There were four of them. Their dreadful disease had rendered them outcasts from society, shunned by anyone who saw them, and forced to live outside their city. They had survived on meagre scraps for several weeks, but even that was drying up because of the siege. They faced a difficult decision.
Even if they could find a way to get back into the city, the siege was so effective that there seemed to be no food there. People were starving. So trying to get into the city was pointless.
Staying where they were was equally pointless. Sure, they had managed to survive in the past, but now they faced inevitable decline and certain death.
The only other option was to move out towards that which was the source of their problem - the enemy encamped around the city. It was dusk as they set out. Perhaps, they thought that the fading light would hide the consequence of the disease from which they suffered.
The strange thing was that at precisely the time these men set out for the enemy camp, the enemies heard a sound like that of two armies coming towards them. They fled leaving all their supplies behind, so the four men ate what they could and also passed on the news to those inside the city, thus bringing an end to the famine.
While this could well be a contemporary story from any one of the parts of the world affected by warfare, in fact it can be read in 2 Kings chapter 7.
My experience in rural mission leads me to conclude that this biblical story has contemporary relevance. Far too many churches seem stuck in a situation of decline. Some realise that very soon the church could cease to exist. But what can be done? We cannot turn time back, so no matter how much we might desire a return to “the good old days” when churches had better attendances. Going back to where we were before things got this bad, is not an option. Neither is staying with things the way they are, facing ultimate demise.
Like the four men, we need to face up to what appears to be threatening us, and - also like them - take the risk that comes with change. Many churches that have done so, have experienced a reversal in their circumstances, but it comes with a cost. The cost is that we have to be willing to leave the comfort of the old familiar ways, and the familiar structures of our church services and meetings. But you probably know that the final words of a dying church were recorded as “We have always done it this way!”
If your church did not see numerical growth in 2018, you need to ask why. Churches that are static (not to mention those in decline) are contrary to the experience of the vast number of churches throughout the world. It ought not to be tolerated. Usually, the cause of a church becoming static or in decline is resistance to change. Such is the state of resistance to change in many churches that when I am asked, “Why don’t people come to our church?” I am tempted to say, “Because of the people who are already there!” This is not because I would want them not to be there, but because I long that they would become instruments of change.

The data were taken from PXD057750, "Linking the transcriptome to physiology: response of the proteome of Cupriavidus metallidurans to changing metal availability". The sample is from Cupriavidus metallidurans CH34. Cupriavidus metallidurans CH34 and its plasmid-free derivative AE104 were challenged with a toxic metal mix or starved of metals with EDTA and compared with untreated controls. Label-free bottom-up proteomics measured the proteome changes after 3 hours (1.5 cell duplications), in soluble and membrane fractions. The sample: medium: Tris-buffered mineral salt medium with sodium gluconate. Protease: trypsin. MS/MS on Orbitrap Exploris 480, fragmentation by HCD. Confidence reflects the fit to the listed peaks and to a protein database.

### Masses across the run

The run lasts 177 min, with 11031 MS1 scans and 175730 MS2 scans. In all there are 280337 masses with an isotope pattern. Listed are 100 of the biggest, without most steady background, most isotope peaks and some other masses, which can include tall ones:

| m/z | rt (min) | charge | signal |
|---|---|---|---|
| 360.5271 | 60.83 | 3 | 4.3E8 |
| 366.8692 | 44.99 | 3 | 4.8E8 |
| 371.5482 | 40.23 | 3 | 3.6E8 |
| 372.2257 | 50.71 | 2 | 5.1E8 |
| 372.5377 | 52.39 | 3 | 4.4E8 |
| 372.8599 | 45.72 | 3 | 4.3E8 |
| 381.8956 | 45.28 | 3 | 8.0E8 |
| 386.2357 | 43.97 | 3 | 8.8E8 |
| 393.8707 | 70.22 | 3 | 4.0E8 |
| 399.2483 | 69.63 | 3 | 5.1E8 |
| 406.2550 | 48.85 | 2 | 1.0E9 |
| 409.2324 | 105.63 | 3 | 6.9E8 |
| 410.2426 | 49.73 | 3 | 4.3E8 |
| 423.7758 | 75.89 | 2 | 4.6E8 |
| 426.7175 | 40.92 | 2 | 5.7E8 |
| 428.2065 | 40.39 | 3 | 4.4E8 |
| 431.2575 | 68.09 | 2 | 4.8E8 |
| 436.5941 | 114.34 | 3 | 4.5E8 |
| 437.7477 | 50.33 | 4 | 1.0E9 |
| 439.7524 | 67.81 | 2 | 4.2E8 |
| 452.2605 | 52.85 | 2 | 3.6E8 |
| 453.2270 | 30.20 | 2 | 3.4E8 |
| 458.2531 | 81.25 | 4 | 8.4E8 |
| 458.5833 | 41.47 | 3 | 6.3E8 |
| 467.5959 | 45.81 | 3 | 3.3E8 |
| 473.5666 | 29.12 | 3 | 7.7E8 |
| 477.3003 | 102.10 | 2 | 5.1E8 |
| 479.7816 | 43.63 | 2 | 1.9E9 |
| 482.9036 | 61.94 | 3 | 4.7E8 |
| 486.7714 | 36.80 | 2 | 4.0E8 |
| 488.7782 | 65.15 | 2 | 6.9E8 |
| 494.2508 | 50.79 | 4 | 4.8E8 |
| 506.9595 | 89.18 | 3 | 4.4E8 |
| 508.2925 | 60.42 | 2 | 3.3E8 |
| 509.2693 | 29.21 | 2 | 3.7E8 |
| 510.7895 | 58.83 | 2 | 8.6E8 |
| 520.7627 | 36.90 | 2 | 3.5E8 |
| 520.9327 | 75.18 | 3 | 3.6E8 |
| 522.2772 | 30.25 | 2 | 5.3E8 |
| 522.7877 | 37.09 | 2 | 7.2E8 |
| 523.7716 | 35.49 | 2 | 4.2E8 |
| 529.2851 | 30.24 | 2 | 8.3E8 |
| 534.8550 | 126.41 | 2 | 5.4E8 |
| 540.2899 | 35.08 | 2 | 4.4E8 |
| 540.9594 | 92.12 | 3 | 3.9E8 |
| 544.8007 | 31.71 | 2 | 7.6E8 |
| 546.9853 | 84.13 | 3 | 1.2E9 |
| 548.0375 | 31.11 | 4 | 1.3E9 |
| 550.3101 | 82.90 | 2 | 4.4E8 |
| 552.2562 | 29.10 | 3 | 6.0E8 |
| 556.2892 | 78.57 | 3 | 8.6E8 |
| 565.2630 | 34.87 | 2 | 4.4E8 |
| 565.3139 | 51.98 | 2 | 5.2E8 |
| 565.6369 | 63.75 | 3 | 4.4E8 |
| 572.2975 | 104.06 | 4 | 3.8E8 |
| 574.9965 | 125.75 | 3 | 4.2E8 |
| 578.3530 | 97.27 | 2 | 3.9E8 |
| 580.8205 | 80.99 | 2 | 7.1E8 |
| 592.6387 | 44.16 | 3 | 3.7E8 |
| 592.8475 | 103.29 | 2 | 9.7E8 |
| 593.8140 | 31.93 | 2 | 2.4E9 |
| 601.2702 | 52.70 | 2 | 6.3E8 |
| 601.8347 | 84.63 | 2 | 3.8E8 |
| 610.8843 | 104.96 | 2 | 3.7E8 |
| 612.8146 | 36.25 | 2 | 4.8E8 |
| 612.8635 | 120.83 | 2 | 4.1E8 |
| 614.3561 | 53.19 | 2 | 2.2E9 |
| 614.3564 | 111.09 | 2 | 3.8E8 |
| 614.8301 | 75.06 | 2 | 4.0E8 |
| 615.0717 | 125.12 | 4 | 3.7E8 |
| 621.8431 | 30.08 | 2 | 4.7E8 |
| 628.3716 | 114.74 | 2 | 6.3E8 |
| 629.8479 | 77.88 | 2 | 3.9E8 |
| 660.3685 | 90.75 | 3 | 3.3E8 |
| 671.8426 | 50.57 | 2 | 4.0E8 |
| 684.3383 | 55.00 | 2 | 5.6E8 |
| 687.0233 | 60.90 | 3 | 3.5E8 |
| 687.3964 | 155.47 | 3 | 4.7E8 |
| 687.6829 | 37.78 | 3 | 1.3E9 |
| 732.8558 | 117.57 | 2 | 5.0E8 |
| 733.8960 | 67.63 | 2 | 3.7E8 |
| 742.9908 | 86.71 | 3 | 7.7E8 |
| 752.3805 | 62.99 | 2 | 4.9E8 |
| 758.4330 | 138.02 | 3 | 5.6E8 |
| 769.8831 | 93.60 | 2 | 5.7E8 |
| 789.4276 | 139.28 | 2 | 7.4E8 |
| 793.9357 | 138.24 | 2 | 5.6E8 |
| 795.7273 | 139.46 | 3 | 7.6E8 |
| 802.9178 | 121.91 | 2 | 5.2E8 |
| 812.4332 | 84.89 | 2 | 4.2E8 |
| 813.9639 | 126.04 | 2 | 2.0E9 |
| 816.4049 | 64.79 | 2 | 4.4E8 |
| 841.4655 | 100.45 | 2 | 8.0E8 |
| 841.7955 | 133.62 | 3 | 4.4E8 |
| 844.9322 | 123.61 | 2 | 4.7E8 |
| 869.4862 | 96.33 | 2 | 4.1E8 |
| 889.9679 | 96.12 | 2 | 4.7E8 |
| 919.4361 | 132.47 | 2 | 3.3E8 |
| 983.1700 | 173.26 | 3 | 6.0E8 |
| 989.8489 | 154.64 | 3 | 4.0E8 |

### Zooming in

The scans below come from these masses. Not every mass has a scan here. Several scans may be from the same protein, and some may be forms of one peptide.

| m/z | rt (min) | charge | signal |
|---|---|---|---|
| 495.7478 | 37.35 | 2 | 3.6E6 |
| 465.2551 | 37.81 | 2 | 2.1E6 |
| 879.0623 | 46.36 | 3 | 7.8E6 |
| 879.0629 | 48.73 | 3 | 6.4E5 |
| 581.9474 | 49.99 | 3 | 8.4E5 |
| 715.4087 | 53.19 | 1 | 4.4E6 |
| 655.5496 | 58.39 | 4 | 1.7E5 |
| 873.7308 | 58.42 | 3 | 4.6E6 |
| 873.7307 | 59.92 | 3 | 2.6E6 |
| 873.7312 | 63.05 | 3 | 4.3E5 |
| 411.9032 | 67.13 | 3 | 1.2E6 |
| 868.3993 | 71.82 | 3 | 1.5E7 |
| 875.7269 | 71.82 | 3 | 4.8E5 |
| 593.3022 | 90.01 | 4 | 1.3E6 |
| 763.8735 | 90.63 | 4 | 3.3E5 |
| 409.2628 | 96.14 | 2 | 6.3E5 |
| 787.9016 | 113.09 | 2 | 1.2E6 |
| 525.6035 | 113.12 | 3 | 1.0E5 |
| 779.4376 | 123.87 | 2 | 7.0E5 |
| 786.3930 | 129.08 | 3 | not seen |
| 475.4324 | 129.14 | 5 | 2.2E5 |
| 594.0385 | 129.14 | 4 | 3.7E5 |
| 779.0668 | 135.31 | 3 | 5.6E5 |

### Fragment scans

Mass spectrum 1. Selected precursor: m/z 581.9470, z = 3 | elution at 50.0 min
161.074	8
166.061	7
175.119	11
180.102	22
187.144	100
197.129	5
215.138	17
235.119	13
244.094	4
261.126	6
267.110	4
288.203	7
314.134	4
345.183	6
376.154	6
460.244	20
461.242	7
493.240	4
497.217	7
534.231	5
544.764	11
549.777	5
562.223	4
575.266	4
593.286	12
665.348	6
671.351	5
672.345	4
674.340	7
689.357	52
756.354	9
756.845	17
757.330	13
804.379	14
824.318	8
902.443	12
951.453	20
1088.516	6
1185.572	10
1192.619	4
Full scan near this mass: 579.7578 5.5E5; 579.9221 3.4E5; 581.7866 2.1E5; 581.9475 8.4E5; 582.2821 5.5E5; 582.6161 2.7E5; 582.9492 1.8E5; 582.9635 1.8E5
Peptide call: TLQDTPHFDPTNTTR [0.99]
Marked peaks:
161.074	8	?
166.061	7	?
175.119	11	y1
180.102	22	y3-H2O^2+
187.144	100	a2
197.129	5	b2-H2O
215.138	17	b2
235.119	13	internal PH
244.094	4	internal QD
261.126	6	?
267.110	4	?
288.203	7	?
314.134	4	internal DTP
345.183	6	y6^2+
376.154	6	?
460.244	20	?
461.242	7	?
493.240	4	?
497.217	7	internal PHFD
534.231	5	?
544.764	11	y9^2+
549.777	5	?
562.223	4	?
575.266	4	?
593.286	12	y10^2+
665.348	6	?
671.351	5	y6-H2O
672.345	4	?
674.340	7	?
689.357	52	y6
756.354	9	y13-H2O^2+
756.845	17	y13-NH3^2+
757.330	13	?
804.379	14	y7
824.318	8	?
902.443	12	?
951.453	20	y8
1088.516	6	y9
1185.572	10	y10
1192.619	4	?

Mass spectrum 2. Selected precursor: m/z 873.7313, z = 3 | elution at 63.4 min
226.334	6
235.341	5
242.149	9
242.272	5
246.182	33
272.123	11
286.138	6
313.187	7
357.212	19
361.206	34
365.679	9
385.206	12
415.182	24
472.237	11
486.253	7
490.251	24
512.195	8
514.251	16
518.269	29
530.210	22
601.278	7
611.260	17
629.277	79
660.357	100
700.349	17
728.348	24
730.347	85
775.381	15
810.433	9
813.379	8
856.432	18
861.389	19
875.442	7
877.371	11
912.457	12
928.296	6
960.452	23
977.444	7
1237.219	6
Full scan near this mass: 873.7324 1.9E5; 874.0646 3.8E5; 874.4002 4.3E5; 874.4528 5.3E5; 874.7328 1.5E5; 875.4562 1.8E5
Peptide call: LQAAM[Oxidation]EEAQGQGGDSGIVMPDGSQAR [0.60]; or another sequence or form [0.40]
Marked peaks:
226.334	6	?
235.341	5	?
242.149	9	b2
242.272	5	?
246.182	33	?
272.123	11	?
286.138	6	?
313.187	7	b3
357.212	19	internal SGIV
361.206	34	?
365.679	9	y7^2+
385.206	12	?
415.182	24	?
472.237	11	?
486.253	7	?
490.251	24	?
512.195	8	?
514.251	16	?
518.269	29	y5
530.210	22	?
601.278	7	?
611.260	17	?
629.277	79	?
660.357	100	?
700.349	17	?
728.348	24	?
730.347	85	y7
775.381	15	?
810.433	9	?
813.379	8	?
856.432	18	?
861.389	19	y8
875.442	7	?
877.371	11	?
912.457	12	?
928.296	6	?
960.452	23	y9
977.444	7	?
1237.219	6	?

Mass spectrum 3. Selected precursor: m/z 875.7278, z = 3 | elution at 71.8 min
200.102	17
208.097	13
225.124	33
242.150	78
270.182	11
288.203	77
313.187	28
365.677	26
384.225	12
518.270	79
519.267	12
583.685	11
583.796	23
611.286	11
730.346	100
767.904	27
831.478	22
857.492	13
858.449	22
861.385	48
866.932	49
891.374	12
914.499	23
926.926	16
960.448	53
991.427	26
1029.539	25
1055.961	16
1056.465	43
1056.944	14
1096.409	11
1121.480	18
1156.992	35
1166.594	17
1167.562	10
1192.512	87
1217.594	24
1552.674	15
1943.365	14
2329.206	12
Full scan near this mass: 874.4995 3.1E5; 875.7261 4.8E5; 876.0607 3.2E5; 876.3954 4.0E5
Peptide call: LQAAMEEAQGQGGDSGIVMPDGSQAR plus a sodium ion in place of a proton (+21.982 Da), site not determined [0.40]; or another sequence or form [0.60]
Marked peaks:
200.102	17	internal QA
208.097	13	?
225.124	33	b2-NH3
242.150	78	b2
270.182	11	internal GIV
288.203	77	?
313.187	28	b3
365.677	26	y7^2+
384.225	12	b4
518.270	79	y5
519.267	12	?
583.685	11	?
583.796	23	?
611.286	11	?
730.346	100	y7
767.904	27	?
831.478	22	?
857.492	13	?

Being willing to let go or to move aside is vital. Holding things tightly under a control that denies change is a death sentence. Of course things might be done differently, or at different times, or on different days, but it’s worth the risk. Staying as we are, when that means we are gradually declining, is not an option. Some will say, “There is noone to take over if I give up!” but is there an honest willingness to let go and step aside? Sometimes, it starts with a willingness to let change happen. I know that it’s hard. My experience in three episodes of pastoral leadership of churches, has always involved those who have been faithful becoming willing to allow (or even encourage) change. But where this was combined with love and prayer, we saw God at work in ways that might have been hard to imagine.
So, as we enter 2019, please do not sit still. If you are not seeing God at work through all you do at church: take the risk. Are you willing to be open to God doing new things in new ways? If not, is it time to re-dedicate yourself to God who brings life and change wherever he is welcomed. Give yourself to earnest prayer that anything and anyone resisting change (no matter how sincere their motives) will be changed or moved. The work of salvation is far too precious to be hindered.
Make 2019 a year for taking calculated and prayerful risks for the sake of the gospel where you live. Please!
Barry Osborne - 27th December 2018.